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26.7.09

Anglia Television: BC Of Birthday Club

B.C. - Terror of Anglia Television's Birthday Club in the 1980s...

You had to keep your wits about you with BC on the scene...

B.C. will be well known to younger viewers of ITV regional station Anglia in the 1980s. The puppet was introduced early in the decade to "help" the on-screen continuity person read out young viewers' birthday cards in the popular daily "Birthday Club" sessions, and inspired by the long-running ITV regional puppet character Gus Honeybun - a rabbit.

Helen McDermott worked with Gus at Westward.  

As the 1980s began, Helen was just months into a new role as a continuity announcer with Anglia Television. She put forward the idea to the Powers That Be of the time that an Anglia version of Mr Honeybun would be ideal for that channel's birthday club slots. Anglia was initially unimpressed with the idea, but Helen persevered. It would be good, she said, to have something in the Birthday Club feature that would amuse children who were not waiting for a birthday mention. Eventually, Anglia agreed. Interviewed years later, Helen recalled that the original puppet was then made by somebody called "Vera, from down the road." B.C. made his debut in late 1980 or early 1981.

B.C. - allowed to stay up to welcome in the New Year of 1985.

B.C. looked rather like a leopard, although many thought his ears were more bear-like! Before his launch, there was a competition to name the character. The winning entrant came up with "B.C." (for "Big Cat" and also "Birthday Club") and the little git proceeded to wreak absolute havoc in the years that followed.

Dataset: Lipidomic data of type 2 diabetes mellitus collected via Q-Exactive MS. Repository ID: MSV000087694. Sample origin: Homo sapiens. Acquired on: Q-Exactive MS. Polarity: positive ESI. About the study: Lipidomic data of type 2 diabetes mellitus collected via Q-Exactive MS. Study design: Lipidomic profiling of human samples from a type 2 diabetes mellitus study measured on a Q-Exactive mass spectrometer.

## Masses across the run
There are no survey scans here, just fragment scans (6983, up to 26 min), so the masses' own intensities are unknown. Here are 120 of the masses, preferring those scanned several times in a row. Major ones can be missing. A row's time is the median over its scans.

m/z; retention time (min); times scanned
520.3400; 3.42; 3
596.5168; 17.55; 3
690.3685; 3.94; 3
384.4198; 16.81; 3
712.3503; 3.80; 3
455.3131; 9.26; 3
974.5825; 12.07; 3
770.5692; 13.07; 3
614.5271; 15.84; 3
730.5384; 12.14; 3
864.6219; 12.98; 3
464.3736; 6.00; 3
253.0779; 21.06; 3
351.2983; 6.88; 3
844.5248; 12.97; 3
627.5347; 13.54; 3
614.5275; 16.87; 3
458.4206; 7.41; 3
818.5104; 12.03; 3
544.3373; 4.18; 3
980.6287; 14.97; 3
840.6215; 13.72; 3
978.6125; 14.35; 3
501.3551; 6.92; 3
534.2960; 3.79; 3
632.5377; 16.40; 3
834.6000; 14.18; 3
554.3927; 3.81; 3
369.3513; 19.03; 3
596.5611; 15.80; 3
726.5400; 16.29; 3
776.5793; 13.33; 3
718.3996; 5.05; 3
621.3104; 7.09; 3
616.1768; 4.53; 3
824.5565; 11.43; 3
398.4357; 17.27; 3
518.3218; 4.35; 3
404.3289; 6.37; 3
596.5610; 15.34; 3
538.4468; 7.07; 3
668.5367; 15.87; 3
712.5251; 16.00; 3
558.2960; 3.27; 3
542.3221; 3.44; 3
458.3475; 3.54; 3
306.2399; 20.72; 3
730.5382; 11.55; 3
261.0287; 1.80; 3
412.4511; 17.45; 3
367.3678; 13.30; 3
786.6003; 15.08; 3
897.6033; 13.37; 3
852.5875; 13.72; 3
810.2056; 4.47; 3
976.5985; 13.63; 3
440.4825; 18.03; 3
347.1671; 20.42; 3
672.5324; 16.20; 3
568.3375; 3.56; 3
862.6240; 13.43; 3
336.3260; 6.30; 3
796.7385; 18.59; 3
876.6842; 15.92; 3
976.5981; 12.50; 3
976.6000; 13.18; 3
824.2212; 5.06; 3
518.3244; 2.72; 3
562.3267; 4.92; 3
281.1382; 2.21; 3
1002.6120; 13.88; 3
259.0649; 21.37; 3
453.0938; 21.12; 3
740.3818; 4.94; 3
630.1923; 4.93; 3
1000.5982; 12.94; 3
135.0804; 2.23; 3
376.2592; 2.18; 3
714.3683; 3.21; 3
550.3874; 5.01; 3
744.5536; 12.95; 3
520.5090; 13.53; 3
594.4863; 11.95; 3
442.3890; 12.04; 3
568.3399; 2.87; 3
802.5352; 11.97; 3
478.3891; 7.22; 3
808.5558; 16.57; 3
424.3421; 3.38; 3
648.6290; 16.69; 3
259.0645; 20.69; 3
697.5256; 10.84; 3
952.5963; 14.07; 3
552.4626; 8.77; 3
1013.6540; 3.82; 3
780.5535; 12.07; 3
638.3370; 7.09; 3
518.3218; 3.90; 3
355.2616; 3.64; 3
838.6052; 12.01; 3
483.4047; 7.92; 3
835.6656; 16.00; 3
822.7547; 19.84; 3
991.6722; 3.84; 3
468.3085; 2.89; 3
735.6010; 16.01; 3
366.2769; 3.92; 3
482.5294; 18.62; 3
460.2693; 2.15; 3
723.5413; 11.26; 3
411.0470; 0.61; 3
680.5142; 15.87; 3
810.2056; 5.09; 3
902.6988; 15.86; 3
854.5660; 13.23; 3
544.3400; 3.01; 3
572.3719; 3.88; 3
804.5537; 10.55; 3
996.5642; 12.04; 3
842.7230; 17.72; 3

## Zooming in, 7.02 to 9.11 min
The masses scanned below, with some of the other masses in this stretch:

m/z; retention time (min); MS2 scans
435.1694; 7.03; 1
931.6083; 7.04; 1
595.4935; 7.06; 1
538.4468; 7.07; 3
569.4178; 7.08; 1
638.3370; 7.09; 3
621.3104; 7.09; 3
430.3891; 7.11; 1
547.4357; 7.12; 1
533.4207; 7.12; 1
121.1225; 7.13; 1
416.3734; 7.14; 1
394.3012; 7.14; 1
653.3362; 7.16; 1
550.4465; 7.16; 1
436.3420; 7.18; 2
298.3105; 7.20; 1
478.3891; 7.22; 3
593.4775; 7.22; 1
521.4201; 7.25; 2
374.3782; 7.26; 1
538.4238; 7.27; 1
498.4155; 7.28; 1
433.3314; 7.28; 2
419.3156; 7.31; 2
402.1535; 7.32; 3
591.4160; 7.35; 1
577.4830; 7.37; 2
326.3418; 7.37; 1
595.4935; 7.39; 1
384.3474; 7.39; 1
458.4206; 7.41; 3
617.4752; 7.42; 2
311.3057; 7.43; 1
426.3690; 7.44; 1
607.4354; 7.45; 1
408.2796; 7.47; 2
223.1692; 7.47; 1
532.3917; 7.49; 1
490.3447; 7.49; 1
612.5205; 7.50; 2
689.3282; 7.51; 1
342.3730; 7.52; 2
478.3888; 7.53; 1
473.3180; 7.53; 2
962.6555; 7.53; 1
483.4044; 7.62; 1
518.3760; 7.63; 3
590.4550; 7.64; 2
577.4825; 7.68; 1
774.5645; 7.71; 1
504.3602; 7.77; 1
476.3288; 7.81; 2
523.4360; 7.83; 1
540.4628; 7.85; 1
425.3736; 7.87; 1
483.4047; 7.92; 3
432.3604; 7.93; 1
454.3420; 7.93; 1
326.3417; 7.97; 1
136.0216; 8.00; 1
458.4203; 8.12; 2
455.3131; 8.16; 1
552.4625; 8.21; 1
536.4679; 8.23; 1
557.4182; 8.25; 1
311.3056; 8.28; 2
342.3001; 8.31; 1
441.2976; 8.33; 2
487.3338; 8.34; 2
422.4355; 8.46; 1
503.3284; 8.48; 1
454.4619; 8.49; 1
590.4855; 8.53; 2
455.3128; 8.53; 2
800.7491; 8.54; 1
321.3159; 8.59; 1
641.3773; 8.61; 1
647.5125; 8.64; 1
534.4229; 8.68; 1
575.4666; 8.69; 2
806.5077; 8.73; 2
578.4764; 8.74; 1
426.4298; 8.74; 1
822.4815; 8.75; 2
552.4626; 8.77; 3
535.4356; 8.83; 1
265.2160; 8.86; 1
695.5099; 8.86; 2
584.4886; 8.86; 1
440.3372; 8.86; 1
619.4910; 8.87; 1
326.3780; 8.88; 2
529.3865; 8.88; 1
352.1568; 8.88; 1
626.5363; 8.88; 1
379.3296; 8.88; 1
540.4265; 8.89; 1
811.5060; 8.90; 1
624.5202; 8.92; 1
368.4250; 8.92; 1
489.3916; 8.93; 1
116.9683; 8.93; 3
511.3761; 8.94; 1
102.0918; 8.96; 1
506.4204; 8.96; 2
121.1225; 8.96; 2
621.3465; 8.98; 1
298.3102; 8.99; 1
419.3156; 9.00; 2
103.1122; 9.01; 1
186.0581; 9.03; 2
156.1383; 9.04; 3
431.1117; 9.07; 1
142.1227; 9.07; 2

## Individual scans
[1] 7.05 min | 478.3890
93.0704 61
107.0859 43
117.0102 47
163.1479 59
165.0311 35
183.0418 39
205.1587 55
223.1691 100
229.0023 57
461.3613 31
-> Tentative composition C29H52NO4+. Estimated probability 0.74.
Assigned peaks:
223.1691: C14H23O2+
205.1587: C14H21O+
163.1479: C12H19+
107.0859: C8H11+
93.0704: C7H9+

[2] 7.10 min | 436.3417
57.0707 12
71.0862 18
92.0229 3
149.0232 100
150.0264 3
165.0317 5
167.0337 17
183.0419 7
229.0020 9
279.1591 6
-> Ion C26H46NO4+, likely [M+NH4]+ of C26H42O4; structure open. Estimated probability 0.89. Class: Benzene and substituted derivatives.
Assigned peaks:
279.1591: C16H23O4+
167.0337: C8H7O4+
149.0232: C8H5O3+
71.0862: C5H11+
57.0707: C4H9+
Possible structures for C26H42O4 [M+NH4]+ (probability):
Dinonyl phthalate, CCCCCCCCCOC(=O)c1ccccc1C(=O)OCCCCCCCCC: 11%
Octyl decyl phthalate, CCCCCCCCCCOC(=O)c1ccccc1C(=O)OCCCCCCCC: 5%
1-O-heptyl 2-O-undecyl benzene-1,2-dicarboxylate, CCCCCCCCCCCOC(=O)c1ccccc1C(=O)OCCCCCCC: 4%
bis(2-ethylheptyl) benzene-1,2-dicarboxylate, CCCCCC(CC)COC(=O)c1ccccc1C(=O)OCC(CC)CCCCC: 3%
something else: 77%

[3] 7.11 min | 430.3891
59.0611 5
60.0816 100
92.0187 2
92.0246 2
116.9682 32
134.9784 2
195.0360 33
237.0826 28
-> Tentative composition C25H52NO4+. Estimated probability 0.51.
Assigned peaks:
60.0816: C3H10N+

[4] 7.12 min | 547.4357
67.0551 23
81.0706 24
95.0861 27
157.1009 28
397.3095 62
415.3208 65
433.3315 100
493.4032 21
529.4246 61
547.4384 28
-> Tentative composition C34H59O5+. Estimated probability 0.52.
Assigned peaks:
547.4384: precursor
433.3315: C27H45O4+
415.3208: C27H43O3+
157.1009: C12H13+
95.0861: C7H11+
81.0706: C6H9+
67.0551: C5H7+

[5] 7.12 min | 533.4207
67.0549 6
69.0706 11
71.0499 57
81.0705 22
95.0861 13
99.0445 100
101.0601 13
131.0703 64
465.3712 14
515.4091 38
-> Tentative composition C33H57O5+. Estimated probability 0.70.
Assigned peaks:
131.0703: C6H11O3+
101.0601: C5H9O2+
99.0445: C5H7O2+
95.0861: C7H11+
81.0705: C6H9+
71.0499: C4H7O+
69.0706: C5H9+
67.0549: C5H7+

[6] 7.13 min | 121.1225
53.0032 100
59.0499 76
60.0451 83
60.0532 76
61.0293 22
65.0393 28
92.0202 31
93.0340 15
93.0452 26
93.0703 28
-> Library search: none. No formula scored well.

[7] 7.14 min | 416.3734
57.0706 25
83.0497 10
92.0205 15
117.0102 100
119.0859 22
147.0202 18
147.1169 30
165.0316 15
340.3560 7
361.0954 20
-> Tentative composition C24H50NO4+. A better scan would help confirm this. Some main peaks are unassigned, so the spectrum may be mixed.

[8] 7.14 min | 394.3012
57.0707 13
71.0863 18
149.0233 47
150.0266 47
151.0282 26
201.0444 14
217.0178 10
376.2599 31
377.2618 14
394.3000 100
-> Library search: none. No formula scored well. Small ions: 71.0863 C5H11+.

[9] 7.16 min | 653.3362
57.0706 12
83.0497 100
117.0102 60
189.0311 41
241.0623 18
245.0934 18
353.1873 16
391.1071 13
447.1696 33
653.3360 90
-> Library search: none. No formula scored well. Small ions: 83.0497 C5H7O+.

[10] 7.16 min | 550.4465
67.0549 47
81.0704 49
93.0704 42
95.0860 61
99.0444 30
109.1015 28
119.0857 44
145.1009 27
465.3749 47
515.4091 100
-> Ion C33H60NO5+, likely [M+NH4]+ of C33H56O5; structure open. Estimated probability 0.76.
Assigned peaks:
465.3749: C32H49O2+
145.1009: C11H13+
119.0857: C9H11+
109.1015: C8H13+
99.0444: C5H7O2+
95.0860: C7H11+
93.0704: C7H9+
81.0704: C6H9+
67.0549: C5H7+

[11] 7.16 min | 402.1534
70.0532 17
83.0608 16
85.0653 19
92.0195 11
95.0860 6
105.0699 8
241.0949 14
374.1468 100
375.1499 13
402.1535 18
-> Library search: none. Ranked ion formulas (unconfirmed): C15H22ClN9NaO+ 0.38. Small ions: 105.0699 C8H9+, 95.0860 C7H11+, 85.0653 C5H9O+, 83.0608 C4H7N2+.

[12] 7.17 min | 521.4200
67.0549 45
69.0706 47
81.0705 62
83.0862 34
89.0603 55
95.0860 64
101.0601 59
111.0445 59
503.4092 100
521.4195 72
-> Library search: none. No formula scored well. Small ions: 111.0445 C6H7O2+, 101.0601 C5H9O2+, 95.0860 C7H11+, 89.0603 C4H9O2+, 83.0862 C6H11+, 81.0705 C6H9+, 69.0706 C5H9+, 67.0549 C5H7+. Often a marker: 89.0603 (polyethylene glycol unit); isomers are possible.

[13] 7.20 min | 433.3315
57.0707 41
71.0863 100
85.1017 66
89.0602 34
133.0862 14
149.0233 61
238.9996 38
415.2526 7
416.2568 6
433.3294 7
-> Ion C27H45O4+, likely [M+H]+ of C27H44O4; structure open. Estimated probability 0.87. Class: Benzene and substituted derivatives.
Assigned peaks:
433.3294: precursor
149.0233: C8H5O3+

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An angelic wave for a young viewer from BC - but Helen isn't convinced...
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B.C. liked lollipops, and was absolutely charming to the presenter-on-duty. Helen McDermott, the woman who brought him about, was a favourite presenter of mine. She was highly competent at serious reporting/presenting, but also evidently possessed of a sense of humour. She often appeared to be about to get her own back on B.C. as the screen faded to black after a Birthday Club session.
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All the daytime presenters, including Katie Glass, Patrick Anthony, Caroline Oldrey and Michael Speake, did battle with B.C. in the '80s. In 1986, Michael Speake wrote a book about the character, B.C. And The Magic Book.

The Anglia TV presenters were very much part of our lives, almost like family. "Ooh, Michael's still got that cold," we'd say, or, "What's Patrick cooking tonight?" B.C. was a personality in his own right (as far as I was concerned), a somewhat anarchic addition to the team. But what made him tick? What (or who) was his motivating force?

David Clayton was a presenter at Anglia throughout 1982, and recalls: